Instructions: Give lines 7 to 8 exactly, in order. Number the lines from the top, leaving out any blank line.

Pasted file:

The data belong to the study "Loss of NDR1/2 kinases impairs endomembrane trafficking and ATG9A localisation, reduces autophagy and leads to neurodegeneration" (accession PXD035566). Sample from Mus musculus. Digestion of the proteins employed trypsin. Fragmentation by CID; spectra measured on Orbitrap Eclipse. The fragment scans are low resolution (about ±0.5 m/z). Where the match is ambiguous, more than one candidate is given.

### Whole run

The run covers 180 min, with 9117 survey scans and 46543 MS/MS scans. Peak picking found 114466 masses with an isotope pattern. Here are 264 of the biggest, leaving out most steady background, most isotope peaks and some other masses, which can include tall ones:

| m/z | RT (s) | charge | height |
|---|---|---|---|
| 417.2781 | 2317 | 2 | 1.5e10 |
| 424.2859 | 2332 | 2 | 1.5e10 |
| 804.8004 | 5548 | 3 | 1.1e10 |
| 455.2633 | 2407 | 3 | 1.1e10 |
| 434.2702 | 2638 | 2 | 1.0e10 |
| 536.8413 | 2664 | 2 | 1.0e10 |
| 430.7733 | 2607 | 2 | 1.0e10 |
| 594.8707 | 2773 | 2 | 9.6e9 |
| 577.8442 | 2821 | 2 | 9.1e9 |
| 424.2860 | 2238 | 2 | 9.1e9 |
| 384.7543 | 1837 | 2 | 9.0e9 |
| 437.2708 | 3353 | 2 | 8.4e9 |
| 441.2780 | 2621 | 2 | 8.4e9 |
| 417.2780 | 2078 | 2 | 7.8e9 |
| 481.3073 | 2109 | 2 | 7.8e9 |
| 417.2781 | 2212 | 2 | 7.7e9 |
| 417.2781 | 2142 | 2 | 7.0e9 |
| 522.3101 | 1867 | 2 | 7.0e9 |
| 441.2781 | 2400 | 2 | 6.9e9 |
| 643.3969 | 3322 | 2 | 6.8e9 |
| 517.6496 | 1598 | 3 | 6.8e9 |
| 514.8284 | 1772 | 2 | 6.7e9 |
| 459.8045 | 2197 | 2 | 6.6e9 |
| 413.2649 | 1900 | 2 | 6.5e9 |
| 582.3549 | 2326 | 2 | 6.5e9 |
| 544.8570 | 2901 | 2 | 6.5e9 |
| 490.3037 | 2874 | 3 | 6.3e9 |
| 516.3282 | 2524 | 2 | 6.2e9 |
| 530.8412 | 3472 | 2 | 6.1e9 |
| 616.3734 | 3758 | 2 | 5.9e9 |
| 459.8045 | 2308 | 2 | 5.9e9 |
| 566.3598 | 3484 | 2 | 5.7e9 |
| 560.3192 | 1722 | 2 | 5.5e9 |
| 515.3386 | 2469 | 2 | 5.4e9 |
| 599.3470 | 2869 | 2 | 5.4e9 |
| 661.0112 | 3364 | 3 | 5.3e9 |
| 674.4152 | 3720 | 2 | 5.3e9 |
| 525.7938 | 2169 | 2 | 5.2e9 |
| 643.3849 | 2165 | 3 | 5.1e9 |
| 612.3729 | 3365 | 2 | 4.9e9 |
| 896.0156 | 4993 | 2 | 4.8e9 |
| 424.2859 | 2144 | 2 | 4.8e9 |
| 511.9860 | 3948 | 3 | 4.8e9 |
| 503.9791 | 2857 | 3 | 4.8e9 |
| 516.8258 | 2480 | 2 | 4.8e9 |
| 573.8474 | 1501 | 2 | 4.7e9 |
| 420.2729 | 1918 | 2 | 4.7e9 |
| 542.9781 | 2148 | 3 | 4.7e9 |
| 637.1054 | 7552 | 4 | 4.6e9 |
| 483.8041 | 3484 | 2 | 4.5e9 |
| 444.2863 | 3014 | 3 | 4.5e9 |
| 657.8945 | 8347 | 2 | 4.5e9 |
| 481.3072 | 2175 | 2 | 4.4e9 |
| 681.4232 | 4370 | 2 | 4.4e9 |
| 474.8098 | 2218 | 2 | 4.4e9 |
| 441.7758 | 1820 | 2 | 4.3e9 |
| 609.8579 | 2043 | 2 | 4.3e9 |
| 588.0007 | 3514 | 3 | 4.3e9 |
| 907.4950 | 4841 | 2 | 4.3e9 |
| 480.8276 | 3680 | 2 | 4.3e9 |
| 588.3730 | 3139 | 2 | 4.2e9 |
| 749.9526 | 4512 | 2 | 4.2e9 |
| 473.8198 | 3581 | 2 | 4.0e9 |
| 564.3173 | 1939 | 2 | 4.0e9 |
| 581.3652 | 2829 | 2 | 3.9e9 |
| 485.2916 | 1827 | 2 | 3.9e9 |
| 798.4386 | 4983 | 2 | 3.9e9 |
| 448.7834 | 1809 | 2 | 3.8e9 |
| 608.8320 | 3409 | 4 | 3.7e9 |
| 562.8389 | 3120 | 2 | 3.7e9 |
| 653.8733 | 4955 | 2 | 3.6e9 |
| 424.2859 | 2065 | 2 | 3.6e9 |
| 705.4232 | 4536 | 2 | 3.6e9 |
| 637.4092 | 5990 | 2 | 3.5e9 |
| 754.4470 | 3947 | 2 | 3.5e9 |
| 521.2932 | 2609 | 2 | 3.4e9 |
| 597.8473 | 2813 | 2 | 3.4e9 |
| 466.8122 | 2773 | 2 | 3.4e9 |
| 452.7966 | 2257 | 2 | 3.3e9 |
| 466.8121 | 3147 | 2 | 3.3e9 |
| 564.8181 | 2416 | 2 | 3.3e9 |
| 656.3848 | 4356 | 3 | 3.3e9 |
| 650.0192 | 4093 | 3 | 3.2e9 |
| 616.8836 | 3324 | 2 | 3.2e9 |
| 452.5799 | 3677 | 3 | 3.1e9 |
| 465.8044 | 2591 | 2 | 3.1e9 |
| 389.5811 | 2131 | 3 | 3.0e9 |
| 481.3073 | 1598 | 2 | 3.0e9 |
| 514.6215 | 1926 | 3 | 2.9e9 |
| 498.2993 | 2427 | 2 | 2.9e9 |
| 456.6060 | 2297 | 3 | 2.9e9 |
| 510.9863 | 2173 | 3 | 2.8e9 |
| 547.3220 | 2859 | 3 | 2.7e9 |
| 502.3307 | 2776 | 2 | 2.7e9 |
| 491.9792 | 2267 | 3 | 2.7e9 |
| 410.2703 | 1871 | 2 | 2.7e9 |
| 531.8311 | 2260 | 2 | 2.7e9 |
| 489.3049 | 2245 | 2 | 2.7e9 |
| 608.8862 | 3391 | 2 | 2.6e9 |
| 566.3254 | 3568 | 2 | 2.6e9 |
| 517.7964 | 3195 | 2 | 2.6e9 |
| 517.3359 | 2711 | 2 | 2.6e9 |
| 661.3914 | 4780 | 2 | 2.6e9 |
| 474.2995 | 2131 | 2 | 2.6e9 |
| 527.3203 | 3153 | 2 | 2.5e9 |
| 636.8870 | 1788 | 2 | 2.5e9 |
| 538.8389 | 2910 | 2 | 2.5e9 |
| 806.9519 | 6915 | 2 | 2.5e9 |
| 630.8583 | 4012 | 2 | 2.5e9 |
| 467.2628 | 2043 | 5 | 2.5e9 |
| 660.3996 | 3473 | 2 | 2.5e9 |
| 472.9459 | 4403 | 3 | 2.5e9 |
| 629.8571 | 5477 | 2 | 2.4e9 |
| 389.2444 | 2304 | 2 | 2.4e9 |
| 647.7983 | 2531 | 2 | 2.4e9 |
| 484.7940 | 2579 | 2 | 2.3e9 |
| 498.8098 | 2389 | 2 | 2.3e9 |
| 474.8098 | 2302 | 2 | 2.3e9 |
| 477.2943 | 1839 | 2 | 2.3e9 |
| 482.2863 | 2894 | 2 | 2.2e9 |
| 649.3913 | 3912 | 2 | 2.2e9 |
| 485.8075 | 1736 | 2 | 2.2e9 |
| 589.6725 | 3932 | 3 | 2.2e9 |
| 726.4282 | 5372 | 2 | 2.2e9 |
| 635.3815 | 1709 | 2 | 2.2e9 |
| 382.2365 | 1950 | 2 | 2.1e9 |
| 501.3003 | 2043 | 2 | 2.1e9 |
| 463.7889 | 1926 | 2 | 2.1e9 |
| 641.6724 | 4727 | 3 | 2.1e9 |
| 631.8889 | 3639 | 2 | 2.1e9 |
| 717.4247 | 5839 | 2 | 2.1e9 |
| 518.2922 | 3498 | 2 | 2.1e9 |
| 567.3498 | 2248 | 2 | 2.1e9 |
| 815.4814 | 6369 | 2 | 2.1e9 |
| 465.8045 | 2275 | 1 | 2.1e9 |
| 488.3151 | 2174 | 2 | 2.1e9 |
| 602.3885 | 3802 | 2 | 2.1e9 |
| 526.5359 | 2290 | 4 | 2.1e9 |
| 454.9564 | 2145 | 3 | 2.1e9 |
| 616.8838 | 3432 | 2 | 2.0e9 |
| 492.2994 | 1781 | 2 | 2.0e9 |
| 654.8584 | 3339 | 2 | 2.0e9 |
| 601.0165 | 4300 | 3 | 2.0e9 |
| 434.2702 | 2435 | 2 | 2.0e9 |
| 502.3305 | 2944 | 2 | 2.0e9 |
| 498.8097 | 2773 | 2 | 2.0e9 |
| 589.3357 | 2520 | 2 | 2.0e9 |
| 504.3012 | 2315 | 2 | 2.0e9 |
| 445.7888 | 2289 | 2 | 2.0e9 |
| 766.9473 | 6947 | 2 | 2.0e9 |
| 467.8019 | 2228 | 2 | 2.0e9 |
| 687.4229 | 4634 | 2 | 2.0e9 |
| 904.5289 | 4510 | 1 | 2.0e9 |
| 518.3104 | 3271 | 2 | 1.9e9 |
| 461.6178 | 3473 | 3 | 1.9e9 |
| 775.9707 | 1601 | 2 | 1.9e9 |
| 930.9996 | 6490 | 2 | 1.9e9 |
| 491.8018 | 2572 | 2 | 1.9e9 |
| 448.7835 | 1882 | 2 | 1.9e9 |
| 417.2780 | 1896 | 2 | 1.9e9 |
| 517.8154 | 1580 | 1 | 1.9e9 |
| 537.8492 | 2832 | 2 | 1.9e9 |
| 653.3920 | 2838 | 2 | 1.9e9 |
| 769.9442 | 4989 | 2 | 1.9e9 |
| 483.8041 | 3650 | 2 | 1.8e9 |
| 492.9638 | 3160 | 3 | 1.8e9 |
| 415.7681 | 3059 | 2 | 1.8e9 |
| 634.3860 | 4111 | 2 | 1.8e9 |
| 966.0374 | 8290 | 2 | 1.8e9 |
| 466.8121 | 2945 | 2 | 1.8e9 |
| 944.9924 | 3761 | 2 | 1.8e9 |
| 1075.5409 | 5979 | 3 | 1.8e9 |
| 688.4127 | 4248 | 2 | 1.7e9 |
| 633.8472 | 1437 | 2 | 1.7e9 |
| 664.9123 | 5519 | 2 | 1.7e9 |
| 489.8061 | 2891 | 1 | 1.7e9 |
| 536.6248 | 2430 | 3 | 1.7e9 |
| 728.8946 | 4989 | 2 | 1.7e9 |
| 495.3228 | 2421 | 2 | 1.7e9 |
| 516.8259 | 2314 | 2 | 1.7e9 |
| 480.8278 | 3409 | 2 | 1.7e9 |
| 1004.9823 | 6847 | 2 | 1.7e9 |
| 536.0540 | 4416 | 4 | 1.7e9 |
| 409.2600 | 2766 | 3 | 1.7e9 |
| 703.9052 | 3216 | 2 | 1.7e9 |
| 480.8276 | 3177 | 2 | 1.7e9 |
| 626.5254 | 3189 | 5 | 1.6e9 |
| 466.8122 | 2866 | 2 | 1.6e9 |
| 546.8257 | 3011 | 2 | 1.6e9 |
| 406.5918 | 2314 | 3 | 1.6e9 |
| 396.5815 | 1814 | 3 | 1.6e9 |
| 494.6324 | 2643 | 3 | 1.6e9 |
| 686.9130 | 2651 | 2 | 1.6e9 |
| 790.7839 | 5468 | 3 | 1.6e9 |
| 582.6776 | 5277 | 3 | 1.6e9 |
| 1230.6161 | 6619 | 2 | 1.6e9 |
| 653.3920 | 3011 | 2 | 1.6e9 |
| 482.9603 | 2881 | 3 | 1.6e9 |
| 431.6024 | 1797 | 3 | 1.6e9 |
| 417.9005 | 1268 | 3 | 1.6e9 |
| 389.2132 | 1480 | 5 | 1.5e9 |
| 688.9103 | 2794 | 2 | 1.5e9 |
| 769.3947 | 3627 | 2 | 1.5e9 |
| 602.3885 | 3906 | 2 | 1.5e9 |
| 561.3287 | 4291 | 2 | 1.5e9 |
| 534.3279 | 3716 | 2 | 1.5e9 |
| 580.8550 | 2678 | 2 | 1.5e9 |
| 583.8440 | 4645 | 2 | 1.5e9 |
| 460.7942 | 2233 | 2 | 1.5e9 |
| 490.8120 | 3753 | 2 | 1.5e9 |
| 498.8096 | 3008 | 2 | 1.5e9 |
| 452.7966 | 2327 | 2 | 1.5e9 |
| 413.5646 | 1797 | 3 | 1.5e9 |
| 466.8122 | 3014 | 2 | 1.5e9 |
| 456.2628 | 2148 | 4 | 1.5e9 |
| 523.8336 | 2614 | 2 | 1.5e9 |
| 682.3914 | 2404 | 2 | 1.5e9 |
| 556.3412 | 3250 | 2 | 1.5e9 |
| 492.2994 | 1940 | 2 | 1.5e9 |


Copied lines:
| 424.2859 | 2332 | 2 | 1.5e10 |
| 804.8004 | 5548 | 3 | 1.1e10 |